Here, the rapid thermal process which is carried out at a high temperature range for a short time makes the point defects, such as silicon-interstitial and vacancy, both occurring by the ion implantation, to be inter-coupled and thus removed, preventing the diffusion of dopants which may be caused by the defects upon the subsequent tube thermal treatment. Therefore, the depth of the junction can remain shallow, and the junction leakage current can be reduced as the number of defects decreases.
FIG. 3 is curves showing how impurity ions implanted in semiconductor substrate are distributed according to a conventional method and the present method. As seen in the FIG. 3, an addition of a rapid thermal process performed at 950° C. for 5 sec to the same condition of ion implantation and tube thermal treatment with that in the conventional method results in a depth distribution of boron much shallower than that obtained by the conventional method.
As described hereinbefore, a junction which is much shallower, with lower sheet resistance and less junction leakage current can be obtained even under the same ion implantation and tube treatment conditions as those of a conventional method by the present invention. This contributes to an improvement in the production yield of a semiconductor device. In addition, by virtue of the elimination of the point defects through the rapid thermal process, the limits in selecting the tube thermal treatment temperature and time for planarizing the subsequent interlayer insulating film can be relieved, so that process allowance can be secured, thereby improving the properties and the reliability of the semiconductor device and allowing the high integration of a semiconductor device.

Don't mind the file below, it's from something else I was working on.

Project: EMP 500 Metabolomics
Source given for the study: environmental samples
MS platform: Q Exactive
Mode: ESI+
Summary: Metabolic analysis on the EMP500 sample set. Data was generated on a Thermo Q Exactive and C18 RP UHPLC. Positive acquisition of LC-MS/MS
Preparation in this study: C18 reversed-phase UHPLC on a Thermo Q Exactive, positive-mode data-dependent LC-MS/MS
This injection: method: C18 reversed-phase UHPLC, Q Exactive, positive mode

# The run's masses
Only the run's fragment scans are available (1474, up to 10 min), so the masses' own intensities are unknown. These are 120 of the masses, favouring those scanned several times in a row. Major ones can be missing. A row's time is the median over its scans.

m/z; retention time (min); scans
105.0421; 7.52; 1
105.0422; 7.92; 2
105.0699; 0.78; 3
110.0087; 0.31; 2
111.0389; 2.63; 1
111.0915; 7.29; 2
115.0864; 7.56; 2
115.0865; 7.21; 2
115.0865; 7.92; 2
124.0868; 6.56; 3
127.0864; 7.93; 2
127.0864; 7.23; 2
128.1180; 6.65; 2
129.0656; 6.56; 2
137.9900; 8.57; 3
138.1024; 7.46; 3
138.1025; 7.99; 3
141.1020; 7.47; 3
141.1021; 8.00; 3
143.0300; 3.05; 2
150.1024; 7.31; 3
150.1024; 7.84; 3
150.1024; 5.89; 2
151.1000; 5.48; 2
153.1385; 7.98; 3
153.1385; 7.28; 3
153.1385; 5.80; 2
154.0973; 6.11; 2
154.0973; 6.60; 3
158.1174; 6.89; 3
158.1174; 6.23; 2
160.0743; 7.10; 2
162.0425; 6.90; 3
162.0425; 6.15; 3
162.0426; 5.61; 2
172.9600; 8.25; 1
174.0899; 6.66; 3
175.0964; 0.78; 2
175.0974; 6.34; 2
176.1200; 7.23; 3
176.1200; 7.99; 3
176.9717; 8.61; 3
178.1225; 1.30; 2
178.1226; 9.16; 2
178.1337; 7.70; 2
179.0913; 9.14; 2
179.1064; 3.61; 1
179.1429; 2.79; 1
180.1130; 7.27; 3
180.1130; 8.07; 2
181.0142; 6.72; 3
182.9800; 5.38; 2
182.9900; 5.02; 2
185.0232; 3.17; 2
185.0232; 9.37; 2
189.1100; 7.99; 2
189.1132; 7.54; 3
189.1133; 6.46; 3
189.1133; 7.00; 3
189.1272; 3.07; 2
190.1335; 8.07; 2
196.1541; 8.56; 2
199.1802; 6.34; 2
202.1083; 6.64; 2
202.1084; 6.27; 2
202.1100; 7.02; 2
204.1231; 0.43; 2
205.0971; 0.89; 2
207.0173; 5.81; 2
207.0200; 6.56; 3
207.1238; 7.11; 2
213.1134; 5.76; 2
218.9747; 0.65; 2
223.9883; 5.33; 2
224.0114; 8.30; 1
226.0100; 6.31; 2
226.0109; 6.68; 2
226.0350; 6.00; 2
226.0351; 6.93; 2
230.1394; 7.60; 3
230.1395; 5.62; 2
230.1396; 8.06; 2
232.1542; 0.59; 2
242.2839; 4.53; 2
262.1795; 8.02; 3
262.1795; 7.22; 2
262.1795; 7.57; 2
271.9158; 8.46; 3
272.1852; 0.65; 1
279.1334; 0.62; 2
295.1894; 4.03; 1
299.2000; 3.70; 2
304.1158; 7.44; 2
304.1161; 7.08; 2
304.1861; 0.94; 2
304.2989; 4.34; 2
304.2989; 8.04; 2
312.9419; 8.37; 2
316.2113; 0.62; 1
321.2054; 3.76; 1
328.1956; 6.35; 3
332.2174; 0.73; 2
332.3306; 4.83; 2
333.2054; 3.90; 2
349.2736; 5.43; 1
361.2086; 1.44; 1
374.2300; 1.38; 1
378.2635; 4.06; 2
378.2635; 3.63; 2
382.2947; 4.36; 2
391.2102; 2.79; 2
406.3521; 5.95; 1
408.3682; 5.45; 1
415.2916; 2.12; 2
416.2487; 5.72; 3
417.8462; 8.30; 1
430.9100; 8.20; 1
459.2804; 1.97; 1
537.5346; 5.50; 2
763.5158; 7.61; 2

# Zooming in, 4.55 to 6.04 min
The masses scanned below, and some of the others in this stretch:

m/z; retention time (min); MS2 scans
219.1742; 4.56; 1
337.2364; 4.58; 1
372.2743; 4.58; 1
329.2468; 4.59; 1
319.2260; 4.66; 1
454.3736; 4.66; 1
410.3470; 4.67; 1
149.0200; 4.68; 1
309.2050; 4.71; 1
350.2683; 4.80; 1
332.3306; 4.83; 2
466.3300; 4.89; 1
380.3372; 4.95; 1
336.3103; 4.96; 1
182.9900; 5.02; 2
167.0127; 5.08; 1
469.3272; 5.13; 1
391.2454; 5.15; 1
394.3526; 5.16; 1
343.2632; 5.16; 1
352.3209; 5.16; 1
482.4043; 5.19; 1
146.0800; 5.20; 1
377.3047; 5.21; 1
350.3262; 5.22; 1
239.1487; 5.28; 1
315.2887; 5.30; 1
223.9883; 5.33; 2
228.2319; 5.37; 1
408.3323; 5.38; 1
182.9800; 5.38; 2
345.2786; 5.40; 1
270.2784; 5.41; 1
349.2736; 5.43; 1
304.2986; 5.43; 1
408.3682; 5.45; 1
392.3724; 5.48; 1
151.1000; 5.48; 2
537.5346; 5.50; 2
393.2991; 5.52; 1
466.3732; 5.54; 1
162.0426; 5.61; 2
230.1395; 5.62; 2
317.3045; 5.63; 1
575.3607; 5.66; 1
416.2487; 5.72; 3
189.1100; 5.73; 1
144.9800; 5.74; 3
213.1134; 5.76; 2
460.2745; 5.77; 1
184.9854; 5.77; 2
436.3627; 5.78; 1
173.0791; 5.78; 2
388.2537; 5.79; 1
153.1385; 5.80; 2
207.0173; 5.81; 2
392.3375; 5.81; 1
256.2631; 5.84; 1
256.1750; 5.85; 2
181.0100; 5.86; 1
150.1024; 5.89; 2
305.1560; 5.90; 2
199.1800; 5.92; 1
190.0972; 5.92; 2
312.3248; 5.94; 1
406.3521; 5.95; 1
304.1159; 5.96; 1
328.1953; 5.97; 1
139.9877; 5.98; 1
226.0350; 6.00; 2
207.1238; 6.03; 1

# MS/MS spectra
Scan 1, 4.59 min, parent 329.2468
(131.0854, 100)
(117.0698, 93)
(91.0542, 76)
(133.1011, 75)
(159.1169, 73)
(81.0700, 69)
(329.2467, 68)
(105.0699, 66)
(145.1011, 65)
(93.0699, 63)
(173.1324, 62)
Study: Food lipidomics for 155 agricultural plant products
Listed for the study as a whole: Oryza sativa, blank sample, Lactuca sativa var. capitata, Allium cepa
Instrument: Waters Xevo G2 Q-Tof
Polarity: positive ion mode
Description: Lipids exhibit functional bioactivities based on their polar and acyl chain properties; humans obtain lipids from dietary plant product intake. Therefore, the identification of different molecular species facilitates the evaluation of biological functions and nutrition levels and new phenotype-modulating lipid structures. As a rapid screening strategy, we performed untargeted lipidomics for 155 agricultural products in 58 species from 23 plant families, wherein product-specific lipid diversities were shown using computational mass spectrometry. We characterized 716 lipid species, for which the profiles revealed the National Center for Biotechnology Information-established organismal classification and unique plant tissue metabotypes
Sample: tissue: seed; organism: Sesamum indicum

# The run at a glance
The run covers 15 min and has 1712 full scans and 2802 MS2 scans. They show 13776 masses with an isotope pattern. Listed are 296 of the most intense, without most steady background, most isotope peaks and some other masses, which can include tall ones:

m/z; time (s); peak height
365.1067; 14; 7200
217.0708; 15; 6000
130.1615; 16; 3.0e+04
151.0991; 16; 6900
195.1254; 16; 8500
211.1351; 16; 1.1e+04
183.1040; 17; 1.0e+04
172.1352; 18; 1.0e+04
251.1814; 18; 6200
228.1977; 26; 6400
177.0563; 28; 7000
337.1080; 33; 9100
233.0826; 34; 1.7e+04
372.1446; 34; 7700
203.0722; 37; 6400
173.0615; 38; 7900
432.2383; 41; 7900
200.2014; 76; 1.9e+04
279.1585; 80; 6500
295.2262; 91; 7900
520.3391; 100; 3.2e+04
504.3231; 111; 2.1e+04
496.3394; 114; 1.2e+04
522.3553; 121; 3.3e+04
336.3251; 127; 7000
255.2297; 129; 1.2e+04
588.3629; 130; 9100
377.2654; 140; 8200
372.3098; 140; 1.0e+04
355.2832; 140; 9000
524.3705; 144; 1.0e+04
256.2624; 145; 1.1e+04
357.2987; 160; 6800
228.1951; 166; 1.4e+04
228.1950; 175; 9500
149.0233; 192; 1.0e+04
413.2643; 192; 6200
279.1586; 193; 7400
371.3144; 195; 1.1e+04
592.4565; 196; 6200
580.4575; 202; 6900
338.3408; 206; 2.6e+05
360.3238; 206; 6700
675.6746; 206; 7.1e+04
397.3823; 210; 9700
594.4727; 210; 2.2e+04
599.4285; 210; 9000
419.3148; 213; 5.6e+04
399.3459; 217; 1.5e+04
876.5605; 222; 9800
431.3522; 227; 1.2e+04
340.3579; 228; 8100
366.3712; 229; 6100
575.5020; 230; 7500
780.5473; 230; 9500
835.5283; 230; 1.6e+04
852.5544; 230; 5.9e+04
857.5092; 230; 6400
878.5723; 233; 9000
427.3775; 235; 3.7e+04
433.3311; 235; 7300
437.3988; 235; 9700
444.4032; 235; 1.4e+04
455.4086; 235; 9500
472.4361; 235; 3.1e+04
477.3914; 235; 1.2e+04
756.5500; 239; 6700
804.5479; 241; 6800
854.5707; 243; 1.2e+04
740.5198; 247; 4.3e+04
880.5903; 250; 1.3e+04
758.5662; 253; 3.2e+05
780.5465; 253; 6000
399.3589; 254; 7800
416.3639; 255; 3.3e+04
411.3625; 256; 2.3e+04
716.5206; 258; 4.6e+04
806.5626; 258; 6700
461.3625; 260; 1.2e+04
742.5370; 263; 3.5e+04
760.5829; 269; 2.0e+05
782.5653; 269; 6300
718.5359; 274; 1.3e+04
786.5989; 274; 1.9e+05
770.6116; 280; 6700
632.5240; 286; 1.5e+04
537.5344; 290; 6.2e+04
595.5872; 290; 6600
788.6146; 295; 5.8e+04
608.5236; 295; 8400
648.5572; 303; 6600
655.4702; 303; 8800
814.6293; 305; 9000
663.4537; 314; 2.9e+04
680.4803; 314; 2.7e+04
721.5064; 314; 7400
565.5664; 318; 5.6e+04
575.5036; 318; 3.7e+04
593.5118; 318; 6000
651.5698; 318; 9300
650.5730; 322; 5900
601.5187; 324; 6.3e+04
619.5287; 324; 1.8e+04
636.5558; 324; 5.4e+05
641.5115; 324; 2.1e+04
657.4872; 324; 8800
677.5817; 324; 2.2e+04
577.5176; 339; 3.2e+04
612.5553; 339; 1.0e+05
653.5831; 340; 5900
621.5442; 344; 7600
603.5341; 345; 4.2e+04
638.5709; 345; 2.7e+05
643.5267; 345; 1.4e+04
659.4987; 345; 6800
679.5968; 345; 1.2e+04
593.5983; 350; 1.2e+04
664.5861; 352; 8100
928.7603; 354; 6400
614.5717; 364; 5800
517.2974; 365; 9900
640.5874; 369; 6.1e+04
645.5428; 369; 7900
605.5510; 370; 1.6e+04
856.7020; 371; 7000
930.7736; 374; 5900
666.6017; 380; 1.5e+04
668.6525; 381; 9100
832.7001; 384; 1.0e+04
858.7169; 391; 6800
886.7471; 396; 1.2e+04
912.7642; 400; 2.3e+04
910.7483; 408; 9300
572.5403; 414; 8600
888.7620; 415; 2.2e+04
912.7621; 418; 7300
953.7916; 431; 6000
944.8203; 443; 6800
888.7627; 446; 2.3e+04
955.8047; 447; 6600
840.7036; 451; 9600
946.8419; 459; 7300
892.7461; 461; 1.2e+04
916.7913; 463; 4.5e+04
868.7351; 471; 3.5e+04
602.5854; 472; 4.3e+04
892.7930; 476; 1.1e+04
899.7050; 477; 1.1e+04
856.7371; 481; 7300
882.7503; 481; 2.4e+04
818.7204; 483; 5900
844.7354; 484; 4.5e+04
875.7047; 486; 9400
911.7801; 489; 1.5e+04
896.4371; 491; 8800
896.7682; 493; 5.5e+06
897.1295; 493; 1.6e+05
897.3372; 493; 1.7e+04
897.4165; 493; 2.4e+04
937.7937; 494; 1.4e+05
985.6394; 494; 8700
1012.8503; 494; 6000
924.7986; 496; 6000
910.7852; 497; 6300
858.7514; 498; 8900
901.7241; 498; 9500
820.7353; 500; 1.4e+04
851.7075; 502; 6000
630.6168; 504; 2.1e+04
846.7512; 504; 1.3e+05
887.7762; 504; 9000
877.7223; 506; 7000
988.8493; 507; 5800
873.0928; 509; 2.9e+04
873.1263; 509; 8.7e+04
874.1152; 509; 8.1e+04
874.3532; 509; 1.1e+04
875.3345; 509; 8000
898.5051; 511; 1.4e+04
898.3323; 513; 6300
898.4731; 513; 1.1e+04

Many modifications and variations of the present invention are possible in light of the above teachings. Therefore, it is to be understood that within the scope of the appended claims, the invention may be practiced in ways other than those specifically described.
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|U.S. Classification||438/530, 438/231, 438/228, 257/E21.337, 438/224, 257/E21.619|
|International Classification||H01L29/78, H01L21/336, H01L21/8234, H01L21/265, H01L21/22|
|Cooperative Classification||H01L29/6659, H01L21/823418, H01L21/2652|
|European Classification||H01L29/66M6T6F11B3, H01L21/265A2B, H01L21/8234D|
|Jun 9, 1997||AS||Assignment|
Owner name: HYUNDAI ELECTRONICS INDUSTRIES CO., LTD., KOREA, D
Free format text: ASSIGNMENT OF ASSIGNORS INTEREST;ASSIGNORS:LEE, KIL HO;YU, SANG HO;REEL/FRAME:008612/0861
Effective date: 19970418